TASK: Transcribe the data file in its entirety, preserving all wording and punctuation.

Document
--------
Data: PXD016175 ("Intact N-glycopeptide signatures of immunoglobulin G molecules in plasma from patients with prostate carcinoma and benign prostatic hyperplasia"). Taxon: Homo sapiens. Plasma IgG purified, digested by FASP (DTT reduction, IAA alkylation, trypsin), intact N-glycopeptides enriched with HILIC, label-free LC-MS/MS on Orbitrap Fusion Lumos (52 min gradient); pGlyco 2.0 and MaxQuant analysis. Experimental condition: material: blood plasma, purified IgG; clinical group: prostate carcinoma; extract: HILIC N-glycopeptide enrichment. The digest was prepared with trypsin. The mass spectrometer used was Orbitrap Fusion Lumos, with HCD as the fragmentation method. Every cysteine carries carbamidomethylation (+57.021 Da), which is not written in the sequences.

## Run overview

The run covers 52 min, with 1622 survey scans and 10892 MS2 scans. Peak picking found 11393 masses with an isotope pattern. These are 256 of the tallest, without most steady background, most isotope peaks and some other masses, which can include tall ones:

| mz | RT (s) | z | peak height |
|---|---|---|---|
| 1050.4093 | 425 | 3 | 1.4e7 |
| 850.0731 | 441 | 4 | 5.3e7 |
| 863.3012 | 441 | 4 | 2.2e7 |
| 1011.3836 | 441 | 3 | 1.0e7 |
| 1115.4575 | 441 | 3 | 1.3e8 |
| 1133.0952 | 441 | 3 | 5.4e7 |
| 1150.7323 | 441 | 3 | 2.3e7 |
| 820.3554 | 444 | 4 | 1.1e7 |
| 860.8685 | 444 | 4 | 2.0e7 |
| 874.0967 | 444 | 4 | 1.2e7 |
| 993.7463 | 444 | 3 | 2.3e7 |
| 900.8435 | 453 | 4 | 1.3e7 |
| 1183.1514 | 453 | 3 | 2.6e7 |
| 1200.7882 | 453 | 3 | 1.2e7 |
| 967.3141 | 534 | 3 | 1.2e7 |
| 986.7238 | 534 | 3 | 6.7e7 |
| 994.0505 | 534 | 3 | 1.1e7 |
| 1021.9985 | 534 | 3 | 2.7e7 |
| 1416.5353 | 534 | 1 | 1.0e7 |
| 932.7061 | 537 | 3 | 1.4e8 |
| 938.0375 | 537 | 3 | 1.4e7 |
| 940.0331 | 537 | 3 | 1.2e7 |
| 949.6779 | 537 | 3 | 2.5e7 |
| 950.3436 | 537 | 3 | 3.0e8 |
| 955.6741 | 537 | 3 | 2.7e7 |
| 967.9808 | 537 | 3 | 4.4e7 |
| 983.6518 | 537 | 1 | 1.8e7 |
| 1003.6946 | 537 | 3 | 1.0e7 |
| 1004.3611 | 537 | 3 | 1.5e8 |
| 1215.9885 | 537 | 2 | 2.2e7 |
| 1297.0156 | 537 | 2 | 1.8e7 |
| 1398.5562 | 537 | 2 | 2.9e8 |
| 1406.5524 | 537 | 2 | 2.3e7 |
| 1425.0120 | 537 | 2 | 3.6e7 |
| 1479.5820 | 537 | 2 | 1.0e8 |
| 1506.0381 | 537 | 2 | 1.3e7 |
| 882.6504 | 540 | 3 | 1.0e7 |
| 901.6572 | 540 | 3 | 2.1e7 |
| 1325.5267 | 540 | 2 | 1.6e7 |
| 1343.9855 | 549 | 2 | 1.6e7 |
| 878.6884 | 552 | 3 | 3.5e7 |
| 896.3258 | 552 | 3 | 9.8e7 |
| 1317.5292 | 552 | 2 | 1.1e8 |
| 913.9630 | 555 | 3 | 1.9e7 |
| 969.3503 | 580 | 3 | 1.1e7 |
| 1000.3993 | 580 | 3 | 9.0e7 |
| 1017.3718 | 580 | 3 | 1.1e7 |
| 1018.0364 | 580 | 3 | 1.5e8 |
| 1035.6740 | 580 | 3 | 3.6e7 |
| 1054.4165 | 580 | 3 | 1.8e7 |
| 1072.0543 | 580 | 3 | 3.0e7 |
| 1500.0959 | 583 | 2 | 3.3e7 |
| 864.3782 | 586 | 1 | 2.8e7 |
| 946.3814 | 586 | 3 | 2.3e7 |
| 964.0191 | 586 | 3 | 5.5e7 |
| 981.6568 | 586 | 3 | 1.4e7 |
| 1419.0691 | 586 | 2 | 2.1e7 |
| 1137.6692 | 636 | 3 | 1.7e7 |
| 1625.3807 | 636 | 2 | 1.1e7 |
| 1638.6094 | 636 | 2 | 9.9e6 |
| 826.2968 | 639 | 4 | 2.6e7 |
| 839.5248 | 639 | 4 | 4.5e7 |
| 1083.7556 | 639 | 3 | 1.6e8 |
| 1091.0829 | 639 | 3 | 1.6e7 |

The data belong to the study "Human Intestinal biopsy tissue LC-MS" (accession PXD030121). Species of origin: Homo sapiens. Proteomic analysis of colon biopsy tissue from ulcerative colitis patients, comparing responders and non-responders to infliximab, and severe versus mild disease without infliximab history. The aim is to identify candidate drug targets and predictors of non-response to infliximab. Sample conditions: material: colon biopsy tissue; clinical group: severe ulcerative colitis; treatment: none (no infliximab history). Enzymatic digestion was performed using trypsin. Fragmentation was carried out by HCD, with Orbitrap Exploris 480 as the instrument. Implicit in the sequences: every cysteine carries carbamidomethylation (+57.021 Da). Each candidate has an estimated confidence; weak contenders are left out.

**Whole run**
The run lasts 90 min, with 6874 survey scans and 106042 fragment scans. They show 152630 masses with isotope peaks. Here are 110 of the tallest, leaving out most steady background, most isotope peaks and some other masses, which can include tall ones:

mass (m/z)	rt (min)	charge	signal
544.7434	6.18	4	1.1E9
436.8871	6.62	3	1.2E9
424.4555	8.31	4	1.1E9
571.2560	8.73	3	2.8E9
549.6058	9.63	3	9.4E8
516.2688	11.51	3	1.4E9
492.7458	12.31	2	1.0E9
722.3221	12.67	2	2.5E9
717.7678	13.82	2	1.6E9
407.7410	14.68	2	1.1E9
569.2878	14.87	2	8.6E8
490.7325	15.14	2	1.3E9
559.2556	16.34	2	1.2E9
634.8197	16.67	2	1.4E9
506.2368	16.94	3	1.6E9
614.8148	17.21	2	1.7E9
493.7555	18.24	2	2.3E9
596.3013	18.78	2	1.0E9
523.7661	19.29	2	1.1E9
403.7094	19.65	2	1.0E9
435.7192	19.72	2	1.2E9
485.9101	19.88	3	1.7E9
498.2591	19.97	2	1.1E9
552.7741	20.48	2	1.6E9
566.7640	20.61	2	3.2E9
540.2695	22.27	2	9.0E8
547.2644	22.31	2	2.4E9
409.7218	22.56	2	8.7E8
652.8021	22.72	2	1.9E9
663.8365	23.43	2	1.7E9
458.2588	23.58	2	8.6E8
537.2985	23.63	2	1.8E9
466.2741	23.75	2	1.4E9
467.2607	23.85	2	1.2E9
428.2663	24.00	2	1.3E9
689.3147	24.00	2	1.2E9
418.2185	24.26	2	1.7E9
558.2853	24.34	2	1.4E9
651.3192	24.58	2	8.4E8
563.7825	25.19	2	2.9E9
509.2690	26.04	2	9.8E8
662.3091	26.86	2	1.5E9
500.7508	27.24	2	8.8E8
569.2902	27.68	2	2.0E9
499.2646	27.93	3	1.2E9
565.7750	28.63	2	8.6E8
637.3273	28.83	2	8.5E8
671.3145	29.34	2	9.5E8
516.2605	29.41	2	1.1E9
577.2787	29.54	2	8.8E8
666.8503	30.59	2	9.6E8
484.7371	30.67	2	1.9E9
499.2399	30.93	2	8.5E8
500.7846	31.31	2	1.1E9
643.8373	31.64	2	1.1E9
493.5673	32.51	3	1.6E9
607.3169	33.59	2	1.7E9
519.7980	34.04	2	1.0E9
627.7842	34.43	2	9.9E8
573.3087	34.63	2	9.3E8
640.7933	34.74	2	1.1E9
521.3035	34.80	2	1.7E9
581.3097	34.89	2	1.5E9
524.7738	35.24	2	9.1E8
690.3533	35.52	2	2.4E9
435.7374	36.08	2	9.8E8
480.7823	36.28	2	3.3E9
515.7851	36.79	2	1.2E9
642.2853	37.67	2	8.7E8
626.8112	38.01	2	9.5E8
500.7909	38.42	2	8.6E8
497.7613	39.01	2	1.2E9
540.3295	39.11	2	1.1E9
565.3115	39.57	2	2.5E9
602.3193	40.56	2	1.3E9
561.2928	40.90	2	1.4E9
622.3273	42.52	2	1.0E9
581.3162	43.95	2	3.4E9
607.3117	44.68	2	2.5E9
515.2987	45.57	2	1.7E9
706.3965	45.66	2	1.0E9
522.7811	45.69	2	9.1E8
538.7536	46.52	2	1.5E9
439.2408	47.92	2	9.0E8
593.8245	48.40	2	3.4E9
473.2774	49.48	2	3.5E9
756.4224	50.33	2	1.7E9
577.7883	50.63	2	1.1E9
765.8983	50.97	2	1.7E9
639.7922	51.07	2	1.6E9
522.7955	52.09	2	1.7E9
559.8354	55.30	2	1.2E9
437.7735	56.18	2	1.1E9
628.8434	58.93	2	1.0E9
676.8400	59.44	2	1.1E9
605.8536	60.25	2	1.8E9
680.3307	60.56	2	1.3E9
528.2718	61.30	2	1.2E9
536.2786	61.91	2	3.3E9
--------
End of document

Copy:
Data: PXD016175 ("Intact N-glycopeptide signatures of immunoglobulin G molecules in plasma from patients with prostate carcinoma and benign prostatic hyperplasia"). Taxon: Homo sapiens. Plasma IgG purified, digested by FASP (DTT reduction, IAA alkylation, trypsin), intact N-glycopeptides enriched with HILIC, label-free LC-MS/MS on Orbitrap Fusion Lumos (52 min gradient); pGlyco 2.0 and MaxQuant analysis. Experimental condition: material: blood plasma, purified IgG; clinical group: prostate carcinoma; extract: HILIC N-glycopeptide enrichment. The digest was prepared with trypsin. The mass spectrometer used was Orbitrap Fusion Lumos, with HCD as the fragmentation method. Every cysteine carries carbamidomethylation (+57.021 Da), which is not written in the sequences.

## Run overview

The run covers 52 min, with 1622 survey scans and 10892 MS2 scans. Peak picking found 11393 masses with an isotope pattern. These are 256 of the tallest, without most steady background, most isotope peaks and some other masses, which can include tall ones:

| mz | RT (s) | z | peak height |
|---|---|---|---|
| 1050.4093 | 425 | 3 | 1.4e7 |
| 850.0731 | 441 | 4 | 5.3e7 |
| 863.3012 | 441 | 4 | 2.2e7 |
| 1011.3836 | 441 | 3 | 1.0e7 |
| 1115.4575 | 441 | 3 | 1.3e8 |
| 1133.0952 | 441 | 3 | 5.4e7 |
| 1150.7323 | 441 | 3 | 2.3e7 |
| 820.3554 | 444 | 4 | 1.1e7 |
| 860.8685 | 444 | 4 | 2.0e7 |
| 874.0967 | 444 | 4 | 1.2e7 |
| 993.7463 | 444 | 3 | 2.3e7 |
| 900.8435 | 453 | 4 | 1.3e7 |
| 1183.1514 | 453 | 3 | 2.6e7 |
| 1200.7882 | 453 | 3 | 1.2e7 |
| 967.3141 | 534 | 3 | 1.2e7 |
| 986.7238 | 534 | 3 | 6.7e7 |
| 994.0505 | 534 | 3 | 1.1e7 |
| 1021.9985 | 534 | 3 | 2.7e7 |
| 1416.5353 | 534 | 1 | 1.0e7 |
| 932.7061 | 537 | 3 | 1.4e8 |
| 938.0375 | 537 | 3 | 1.4e7 |
| 940.0331 | 537 | 3 | 1.2e7 |
| 949.6779 | 537 | 3 | 2.5e7 |
| 950.3436 | 537 | 3 | 3.0e8 |
| 955.6741 | 537 | 3 | 2.7e7 |
| 967.9808 | 537 | 3 | 4.4e7 |
| 983.6518 | 537 | 1 | 1.8e7 |
| 1003.6946 | 537 | 3 | 1.0e7 |
| 1004.3611 | 537 | 3 | 1.5e8 |
| 1215.9885 | 537 | 2 | 2.2e7 |
| 1297.0156 | 537 | 2 | 1.8e7 |
| 1398.5562 | 537 | 2 | 2.9e8 |
| 1406.5524 | 537 | 2 | 2.3e7 |
| 1425.0120 | 537 | 2 | 3.6e7 |
| 1479.5820 | 537 | 2 | 1.0e8 |
| 1506.0381 | 537 | 2 | 1.3e7 |
| 882.6504 | 540 | 3 | 1.0e7 |
| 901.6572 | 540 | 3 | 2.1e7 |
| 1325.5267 | 540 | 2 | 1.6e7 |
| 1343.9855 | 549 | 2 | 1.6e7 |
| 878.6884 | 552 | 3 | 3.5e7 |
| 896.3258 | 552 | 3 | 9.8e7 |
| 1317.5292 | 552 | 2 | 1.1e8 |
| 913.9630 | 555 | 3 | 1.9e7 |
| 969.3503 | 580 | 3 | 1.1e7 |
| 1000.3993 | 580 | 3 | 9.0e7 |
| 1017.3718 | 580 | 3 | 1.1e7 |
| 1018.0364 | 580 | 3 | 1.5e8 |
| 1035.6740 | 580 | 3 | 3.6e7 |
| 1054.4165 | 580 | 3 | 1.8e7 |
| 1072.0543 | 580 | 3 | 3.0e7 |
| 1500.0959 | 583 | 2 | 3.3e7 |
| 864.3782 | 586 | 1 | 2.8e7 |
| 946.3814 | 586 | 3 | 2.3e7 |
| 964.0191 | 586 | 3 | 5.5e7 |
| 981.6568 | 586 | 3 | 1.4e7 |
| 1419.0691 | 586 | 2 | 2.1e7 |
| 1137.6692 | 636 | 3 | 1.7e7 |
| 1625.3807 | 636 | 2 | 1.1e7 |
| 1638.6094 | 636 | 2 | 9.9e6 |
| 826.2968 | 639 | 4 | 2.6e7 |
| 839.5248 | 639 | 4 | 4.5e7 |
| 1083.7556 | 639 | 3 | 1.6e8 |
| 1091.0829 | 639 | 3 | 1.6e7 |

The data belong to the study "Human Intestinal biopsy tissue LC-MS" (accession PXD030121). Species of origin: Homo sapiens. Proteomic analysis of colon biopsy tissue from ulcerative colitis patients, comparing responders and non-responders to infliximab, and severe versus mild disease without infliximab history. The aim is to identify candidate drug targets and predictors of non-response to infliximab. Sample conditions: material: colon biopsy tissue; clinical group: severe ulcerative colitis; treatment: none (no infliximab history). Enzymatic digestion was performed using trypsin. Fragmentation was carried out by HCD, with Orbitrap Exploris 480 as the instrument. Implicit in the sequences: every cysteine carries carbamidomethylation (+57.021 Da). Each candidate has an estimated confidence; weak contenders are left out.

**Whole run**
The run lasts 90 min, with 6874 survey scans and 106042 fragment scans. They show 152630 masses with isotope peaks. Here are 110 of the tallest, leaving out most steady background, most isotope peaks and some other masses, which can include tall ones:

mass (m/z)	rt (min)	charge	signal
544.7434	6.18	4	1.1E9
436.8871	6.62	3	1.2E9
424.4555	8.31	4	1.1E9
571.2560	8.73	3	2.8E9
549.6058	9.63	3	9.4E8
516.2688	11.51	3	1.4E9
492.7458	12.31	2	1.0E9
722.3221	12.67	2	2.5E9
717.7678	13.82	2	1.6E9
407.7410	14.68	2	1.1E9
569.2878	14.87	2	8.6E8
490.7325	15.14	2	1.3E9
559.2556	16.34	2	1.2E9
634.8197	16.67	2	1.4E9
506.2368	16.94	3	1.6E9
614.8148	17.21	2	1.7E9
493.7555	18.24	2	2.3E9
596.3013	18.78	2	1.0E9
523.7661	19.29	2	1.1E9
403.7094	19.65	2	1.0E9
435.7192	19.72	2	1.2E9
485.9101	19.88	3	1.7E9
498.2591	19.97	2	1.1E9
552.7741	20.48	2	1.6E9
566.7640	20.61	2	3.2E9
540.2695	22.27	2	9.0E8
547.2644	22.31	2	2.4E9
409.7218	22.56	2	8.7E8
652.8021	22.72	2	1.9E9
663.8365	23.43	2	1.7E9
458.2588	23.58	2	8.6E8
537.2985	23.63	2	1.8E9
466.2741	23.75	2	1.4E9
467.2607	23.85	2	1.2E9
428.2663	24.00	2	1.3E9
689.3147	24.00	2	1.2E9
418.2185	24.26	2	1.7E9
558.2853	24.34	2	1.4E9
651.3192	24.58	2	8.4E8
563.7825	25.19	2	2.9E9
509.2690	26.04	2	9.8E8
662.3091	26.86	2	1.5E9
500.7508	27.24	2	8.8E8
569.2902	27.68	2	2.0E9
499.2646	27.93	3	1.2E9
565.7750	28.63	2	8.6E8
637.3273	28.83	2	8.5E8
671.3145	29.34	2	9.5E8
516.2605	29.41	2	1.1E9
577.2787	29.54	2	8.8E8
666.8503	30.59	2	9.6E8
484.7371	30.67	2	1.9E9
499.2399	30.93	2	8.5E8
500.7846	31.31	2	1.1E9
643.8373	31.64	2	1.1E9
493.5673	32.51	3	1.6E9
607.3169	33.59	2	1.7E9
519.7980	34.04	2	1.0E9
627.7842	34.43	2	9.9E8
573.3087	34.63	2	9.3E8
640.7933	34.74	2	1.1E9
521.3035	34.80	2	1.7E9
581.3097	34.89	2	1.5E9
524.7738	35.24	2	9.1E8
690.3533	35.52	2	2.4E9
435.7374	36.08	2	9.8E8
480.7823	36.28	2	3.3E9
515.7851	36.79	2	1.2E9
642.2853	37.67	2	8.7E8
626.8112	38.01	2	9.5E8
500.7909	38.42	2	8.6E8
497.7613	39.01	2	1.2E9
540.3295	39.11	2	1.1E9
565.3115	39.57	2	2.5E9
602.3193	40.56	2	1.3E9
561.2928	40.90	2	1.4E9
622.3273	42.52	2	1.0E9
581.3162	43.95	2	3.4E9
607.3117	44.68	2	2.5E9
515.2987	45.57	2	1.7E9
706.3965	45.66	2	1.0E9
522.7811	45.69	2	9.1E8
538.7536	46.52	2	1.5E9
439.2408	47.92	2	9.0E8
593.8245	48.40	2	3.4E9
473.2774	49.48	2	3.5E9
756.4224	50.33	2	1.7E9
577.7883	50.63	2	1.1E9
765.8983	50.97	2	1.7E9
639.7922	51.07	2	1.6E9
522.7955	52.09	2	1.7E9
559.8354	55.30	2	1.2E9
437.7735	56.18	2	1.1E9
628.8434	58.93	2	1.0E9
676.8400	59.44	2	1.1E9
605.8536	60.25	2	1.8E9
680.3307	60.56	2	1.3E9
528.2718	61.30	2	1.2E9
536.2786	61.91	2	3.3E9